India calling: Harley-Davidson to tread the unconventional road

By Biprorshee Das , afaqs!, Mumbai | In Advertising
Last updated : September 18, 2009
As cult motorcycle brand Harley-Davidson prepares to set up shop in India, chosen advertising and communication partner, The Republic, says it will look at building the Harley experience rather than follow conventional advertising

The men always had to be separated from the boys for this brand. For long, an Indian biker worth his bread swore by his Bullets and Rajdoots. Somewhere deep within, he remembered to put a Harley-Davidson motorcycle at the top of his wish list. The aspiring daredevil now knows he is close to fulfilling his dream as the cult brand finally unveils its plans to get its mean machines to India.

The company, which has set up a subsidiary in Gurgaon, is on the hunt for dealers. The first motorcycles are expected to hit the roads in the middle of 2010.

Harley-Davidson was granted permission to begin operations back in 2007 but it delayed its plans because of import duties (more than 100 per cent). The bikes available in India will be imported as completely built units. While the entire range will not be offered, at least one bike from each of the Harley 'model families' will be up for grabs.

The Harley history

Harley-Davidson traces its history back to 1903 as the brainchild of a young William S Harley and his friend, Arthur Davidson.

Over the years, the motorcycles have witnessed numerous changes, both in design and acceptance. Braving the two World Wars, when the company was the instant reply to military needs, plummeting sales during the Great Depression, quality crises and a tarnished reputation in the 1950s, the brand has come a long way to being where it is today.

Internationally, Harley-Davidson has long depended on word of mouth publicity, bikers' clubs and communities rather than conventional advertising.

Among the numerous such communities, The Harley-Davidson Riders Club of Great Britain, established in 1949, is one of the premiers and the first British riders club which has been organising national rallies and ride-outs from the very beginning. The club now has about 1,800 members throughout the US and Europe.

The loyalty commanded by the brand can be gauged by the fact that licensing of the Harley-Davidson logo accounts for a significant portion of the company's net revenue.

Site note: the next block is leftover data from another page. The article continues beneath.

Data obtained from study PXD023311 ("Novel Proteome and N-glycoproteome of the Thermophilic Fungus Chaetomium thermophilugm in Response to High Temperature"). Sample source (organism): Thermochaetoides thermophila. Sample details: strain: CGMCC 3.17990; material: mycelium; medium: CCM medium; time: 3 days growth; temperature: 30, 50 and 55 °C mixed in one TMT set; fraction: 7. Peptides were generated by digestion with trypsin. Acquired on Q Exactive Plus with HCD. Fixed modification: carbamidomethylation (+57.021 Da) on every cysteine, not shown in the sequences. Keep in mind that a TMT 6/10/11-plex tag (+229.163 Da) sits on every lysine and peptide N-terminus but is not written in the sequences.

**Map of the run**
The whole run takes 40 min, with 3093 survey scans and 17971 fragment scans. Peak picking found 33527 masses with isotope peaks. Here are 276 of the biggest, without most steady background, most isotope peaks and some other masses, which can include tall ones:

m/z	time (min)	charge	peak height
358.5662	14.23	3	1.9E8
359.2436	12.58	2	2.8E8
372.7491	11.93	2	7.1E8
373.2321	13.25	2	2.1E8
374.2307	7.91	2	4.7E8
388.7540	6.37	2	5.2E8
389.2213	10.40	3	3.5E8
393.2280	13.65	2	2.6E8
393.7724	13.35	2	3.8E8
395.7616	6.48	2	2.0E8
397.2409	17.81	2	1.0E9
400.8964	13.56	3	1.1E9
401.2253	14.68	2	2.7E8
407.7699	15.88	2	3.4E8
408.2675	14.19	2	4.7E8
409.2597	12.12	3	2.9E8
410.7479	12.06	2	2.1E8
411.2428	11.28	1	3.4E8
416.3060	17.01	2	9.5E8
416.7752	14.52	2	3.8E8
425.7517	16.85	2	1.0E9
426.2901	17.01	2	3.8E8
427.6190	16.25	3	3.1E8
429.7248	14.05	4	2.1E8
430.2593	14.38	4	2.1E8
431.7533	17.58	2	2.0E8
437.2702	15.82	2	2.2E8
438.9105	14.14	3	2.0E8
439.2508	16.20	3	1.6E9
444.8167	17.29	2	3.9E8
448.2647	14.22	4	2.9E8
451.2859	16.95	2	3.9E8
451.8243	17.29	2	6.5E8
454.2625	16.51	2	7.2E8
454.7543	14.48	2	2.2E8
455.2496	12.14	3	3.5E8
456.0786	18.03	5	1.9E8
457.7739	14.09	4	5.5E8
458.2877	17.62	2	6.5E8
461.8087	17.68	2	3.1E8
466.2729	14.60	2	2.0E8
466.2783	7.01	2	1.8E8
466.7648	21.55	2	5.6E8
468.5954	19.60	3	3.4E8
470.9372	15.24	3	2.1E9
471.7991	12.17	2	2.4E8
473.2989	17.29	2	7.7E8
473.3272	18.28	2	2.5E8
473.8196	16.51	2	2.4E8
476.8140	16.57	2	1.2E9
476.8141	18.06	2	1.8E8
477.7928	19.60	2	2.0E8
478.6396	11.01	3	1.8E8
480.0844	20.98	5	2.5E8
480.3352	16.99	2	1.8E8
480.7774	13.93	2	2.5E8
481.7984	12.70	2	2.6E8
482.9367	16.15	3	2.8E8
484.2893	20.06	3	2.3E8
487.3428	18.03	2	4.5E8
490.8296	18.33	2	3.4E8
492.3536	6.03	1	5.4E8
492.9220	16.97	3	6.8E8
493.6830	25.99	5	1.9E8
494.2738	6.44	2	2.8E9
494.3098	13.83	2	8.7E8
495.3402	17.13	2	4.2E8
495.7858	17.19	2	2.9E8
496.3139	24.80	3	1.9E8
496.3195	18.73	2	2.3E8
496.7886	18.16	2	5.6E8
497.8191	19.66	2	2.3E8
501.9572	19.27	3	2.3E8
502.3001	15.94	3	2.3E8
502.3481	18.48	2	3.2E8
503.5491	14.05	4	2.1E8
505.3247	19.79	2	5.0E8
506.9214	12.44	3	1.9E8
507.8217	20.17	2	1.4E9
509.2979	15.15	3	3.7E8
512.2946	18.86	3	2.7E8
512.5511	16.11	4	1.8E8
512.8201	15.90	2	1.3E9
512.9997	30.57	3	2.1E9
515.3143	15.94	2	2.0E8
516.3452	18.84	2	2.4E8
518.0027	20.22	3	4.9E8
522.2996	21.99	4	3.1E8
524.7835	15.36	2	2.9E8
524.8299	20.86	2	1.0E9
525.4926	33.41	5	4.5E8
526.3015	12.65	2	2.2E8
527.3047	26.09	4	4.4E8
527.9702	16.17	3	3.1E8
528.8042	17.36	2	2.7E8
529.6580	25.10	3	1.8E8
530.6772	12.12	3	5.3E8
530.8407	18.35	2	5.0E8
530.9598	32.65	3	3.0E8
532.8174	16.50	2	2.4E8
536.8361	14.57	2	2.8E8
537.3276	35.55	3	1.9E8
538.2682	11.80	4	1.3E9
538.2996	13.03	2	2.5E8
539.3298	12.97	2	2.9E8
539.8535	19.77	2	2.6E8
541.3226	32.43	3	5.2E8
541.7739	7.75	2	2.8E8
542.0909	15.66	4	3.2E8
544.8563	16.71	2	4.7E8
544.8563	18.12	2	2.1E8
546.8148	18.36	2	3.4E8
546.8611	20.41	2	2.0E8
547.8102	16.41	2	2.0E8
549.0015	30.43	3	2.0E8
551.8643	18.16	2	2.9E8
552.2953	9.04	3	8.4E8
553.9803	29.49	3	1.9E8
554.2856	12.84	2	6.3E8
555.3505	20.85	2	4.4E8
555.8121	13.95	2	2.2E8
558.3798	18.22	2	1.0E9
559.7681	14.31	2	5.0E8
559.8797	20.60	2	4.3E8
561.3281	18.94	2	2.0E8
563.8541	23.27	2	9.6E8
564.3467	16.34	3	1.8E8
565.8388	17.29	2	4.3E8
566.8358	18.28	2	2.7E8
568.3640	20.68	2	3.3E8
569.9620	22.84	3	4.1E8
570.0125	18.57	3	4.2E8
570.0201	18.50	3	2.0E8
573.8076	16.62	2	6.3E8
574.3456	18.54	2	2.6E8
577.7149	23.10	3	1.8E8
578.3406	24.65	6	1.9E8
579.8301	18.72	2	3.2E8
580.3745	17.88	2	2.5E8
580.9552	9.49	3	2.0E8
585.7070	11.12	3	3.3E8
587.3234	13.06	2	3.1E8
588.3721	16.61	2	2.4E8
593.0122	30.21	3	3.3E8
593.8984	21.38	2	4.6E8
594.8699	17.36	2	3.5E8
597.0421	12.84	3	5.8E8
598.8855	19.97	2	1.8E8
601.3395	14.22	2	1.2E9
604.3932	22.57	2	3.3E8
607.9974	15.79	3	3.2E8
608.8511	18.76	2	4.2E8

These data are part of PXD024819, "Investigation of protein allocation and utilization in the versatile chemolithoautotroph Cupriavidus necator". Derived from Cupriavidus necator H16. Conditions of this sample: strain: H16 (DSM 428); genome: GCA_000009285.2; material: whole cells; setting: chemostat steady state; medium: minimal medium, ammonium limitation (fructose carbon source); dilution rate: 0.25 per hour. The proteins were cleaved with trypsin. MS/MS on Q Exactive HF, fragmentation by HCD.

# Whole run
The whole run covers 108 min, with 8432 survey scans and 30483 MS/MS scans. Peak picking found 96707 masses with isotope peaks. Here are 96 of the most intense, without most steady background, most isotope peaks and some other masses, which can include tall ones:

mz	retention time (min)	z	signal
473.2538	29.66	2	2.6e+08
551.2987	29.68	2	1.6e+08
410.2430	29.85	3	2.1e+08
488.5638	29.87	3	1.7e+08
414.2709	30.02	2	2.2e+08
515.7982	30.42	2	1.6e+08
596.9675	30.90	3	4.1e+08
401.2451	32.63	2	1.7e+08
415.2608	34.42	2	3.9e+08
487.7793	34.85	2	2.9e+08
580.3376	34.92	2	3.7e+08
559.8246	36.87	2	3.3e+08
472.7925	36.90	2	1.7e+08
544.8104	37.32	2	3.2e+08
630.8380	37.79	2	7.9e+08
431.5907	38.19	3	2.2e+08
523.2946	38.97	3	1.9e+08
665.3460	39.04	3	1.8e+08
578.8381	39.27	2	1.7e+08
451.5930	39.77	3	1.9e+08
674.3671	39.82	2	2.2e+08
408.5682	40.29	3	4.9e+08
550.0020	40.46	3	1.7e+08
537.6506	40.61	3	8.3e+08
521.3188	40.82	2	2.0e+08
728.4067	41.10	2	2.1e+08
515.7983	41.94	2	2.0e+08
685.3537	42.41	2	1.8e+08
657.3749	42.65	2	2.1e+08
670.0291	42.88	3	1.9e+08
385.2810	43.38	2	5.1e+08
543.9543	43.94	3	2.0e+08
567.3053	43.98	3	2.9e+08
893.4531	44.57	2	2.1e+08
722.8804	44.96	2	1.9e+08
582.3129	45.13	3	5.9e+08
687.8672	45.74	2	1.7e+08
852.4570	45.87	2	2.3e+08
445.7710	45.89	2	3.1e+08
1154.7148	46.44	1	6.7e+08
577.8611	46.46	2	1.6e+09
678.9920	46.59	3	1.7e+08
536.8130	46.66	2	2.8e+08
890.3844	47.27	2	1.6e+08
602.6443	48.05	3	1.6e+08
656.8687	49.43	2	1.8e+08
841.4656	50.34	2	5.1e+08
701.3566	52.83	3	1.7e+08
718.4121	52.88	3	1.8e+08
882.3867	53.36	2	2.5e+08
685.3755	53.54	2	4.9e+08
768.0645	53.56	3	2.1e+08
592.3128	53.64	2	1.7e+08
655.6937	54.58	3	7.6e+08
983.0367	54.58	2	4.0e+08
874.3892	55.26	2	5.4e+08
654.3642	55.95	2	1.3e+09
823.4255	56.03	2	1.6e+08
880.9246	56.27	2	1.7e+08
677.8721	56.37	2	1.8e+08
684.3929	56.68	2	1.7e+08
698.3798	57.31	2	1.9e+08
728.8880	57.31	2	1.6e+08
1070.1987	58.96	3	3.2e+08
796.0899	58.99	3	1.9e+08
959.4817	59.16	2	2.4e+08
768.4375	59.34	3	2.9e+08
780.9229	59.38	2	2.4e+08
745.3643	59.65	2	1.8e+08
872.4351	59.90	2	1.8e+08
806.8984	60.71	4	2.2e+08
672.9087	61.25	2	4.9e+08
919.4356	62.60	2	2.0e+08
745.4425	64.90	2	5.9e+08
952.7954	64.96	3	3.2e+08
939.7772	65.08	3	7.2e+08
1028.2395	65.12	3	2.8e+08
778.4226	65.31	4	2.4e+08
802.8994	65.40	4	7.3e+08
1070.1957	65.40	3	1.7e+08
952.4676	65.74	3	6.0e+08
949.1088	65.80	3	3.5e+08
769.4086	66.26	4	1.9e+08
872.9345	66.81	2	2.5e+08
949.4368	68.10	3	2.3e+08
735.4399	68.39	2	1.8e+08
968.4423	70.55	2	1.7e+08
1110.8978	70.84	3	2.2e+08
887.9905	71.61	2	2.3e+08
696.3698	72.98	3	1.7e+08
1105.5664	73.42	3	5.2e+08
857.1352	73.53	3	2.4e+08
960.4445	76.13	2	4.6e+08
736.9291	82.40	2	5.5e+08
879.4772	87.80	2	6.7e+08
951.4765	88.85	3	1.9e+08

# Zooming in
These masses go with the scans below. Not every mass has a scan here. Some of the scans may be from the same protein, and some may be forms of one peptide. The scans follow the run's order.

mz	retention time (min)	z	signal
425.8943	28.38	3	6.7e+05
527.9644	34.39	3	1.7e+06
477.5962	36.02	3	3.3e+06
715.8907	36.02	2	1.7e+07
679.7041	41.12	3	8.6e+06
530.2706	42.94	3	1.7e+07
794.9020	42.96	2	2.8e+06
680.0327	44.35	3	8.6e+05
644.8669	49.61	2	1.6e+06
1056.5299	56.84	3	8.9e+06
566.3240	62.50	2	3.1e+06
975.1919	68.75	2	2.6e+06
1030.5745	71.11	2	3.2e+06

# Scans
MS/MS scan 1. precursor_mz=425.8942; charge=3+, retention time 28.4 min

Mission: India

The company recently announced its communications partners in the country. While The Republic is the advertising and communication partner, Seventy EMG will manage events and experiential marketing.

The Republic won the account following a multi-agency pitch conducted by Cricket, Harley-Davidson's international brand and communication strategy partner.

afaqs! got in touch with Maia Katrak, executive creative director, The Republic to know more about the agency's plans for the brand.

Katrak tells afaqs! that given the popularity and the status enjoyed by the brand, it will be necessary to resort to strategies far from conventional.

"We will be employing a strategy that engages directly with customers," says Katrak. She says that the website,, is the first stage in that process.

The company organised the Harley-Davidson India Founders' Ride on August 30 in New Delhi, involving rides on 23 of its bikes to announce its arrival in the country.

On whether there will be enough people willing to spend as much as a few lakh rupees for the motorcycles, Katrak affirms that there is great enthusiasm for the brand. "Our client's goal is to build a long term foundation for the brand and the leisure motorcycling experience in India. It remains to be seen how quickly this will develop," she says.

The excitement, whether one chooses to own a Harley or not, is well evident and Katrak cites the response received by the Indian website as a testimony to this.

"We know from research that there is huge appeal and pent-up demand. The universal and global appeal is being reflected in India. At last count, we've had more than 25,000 hits on the website, without any advertising to send people there," says Katrak.

One cannot separate the biker from his Harley and the immediate picture that comes to mind is that of tattooed, leather-clad, bandanna wearing big men cruising on the machines. It remains to be seen whether the cliché is thrashed in India, where the biking culture is still nascent and rather underground.

Katrak remains tight lipped about the media mix that will be chosen and says that it is still premature to comment on the same. However, she does confirm that the popular routes of large scale television and the print medium will not be used heavily.

"Harley-Davidson isn't a 'campaign' brand, in the way that the advertising campaign is normally defined," Katrak says.

As Indians, it is well known what sells and how it does - and to say that the task will be challenging would be an understatement. However, to believe Katrak's words and what one witnesses on its website, it would be "Pure Harley, Pure India".

First Published : September 18, 2009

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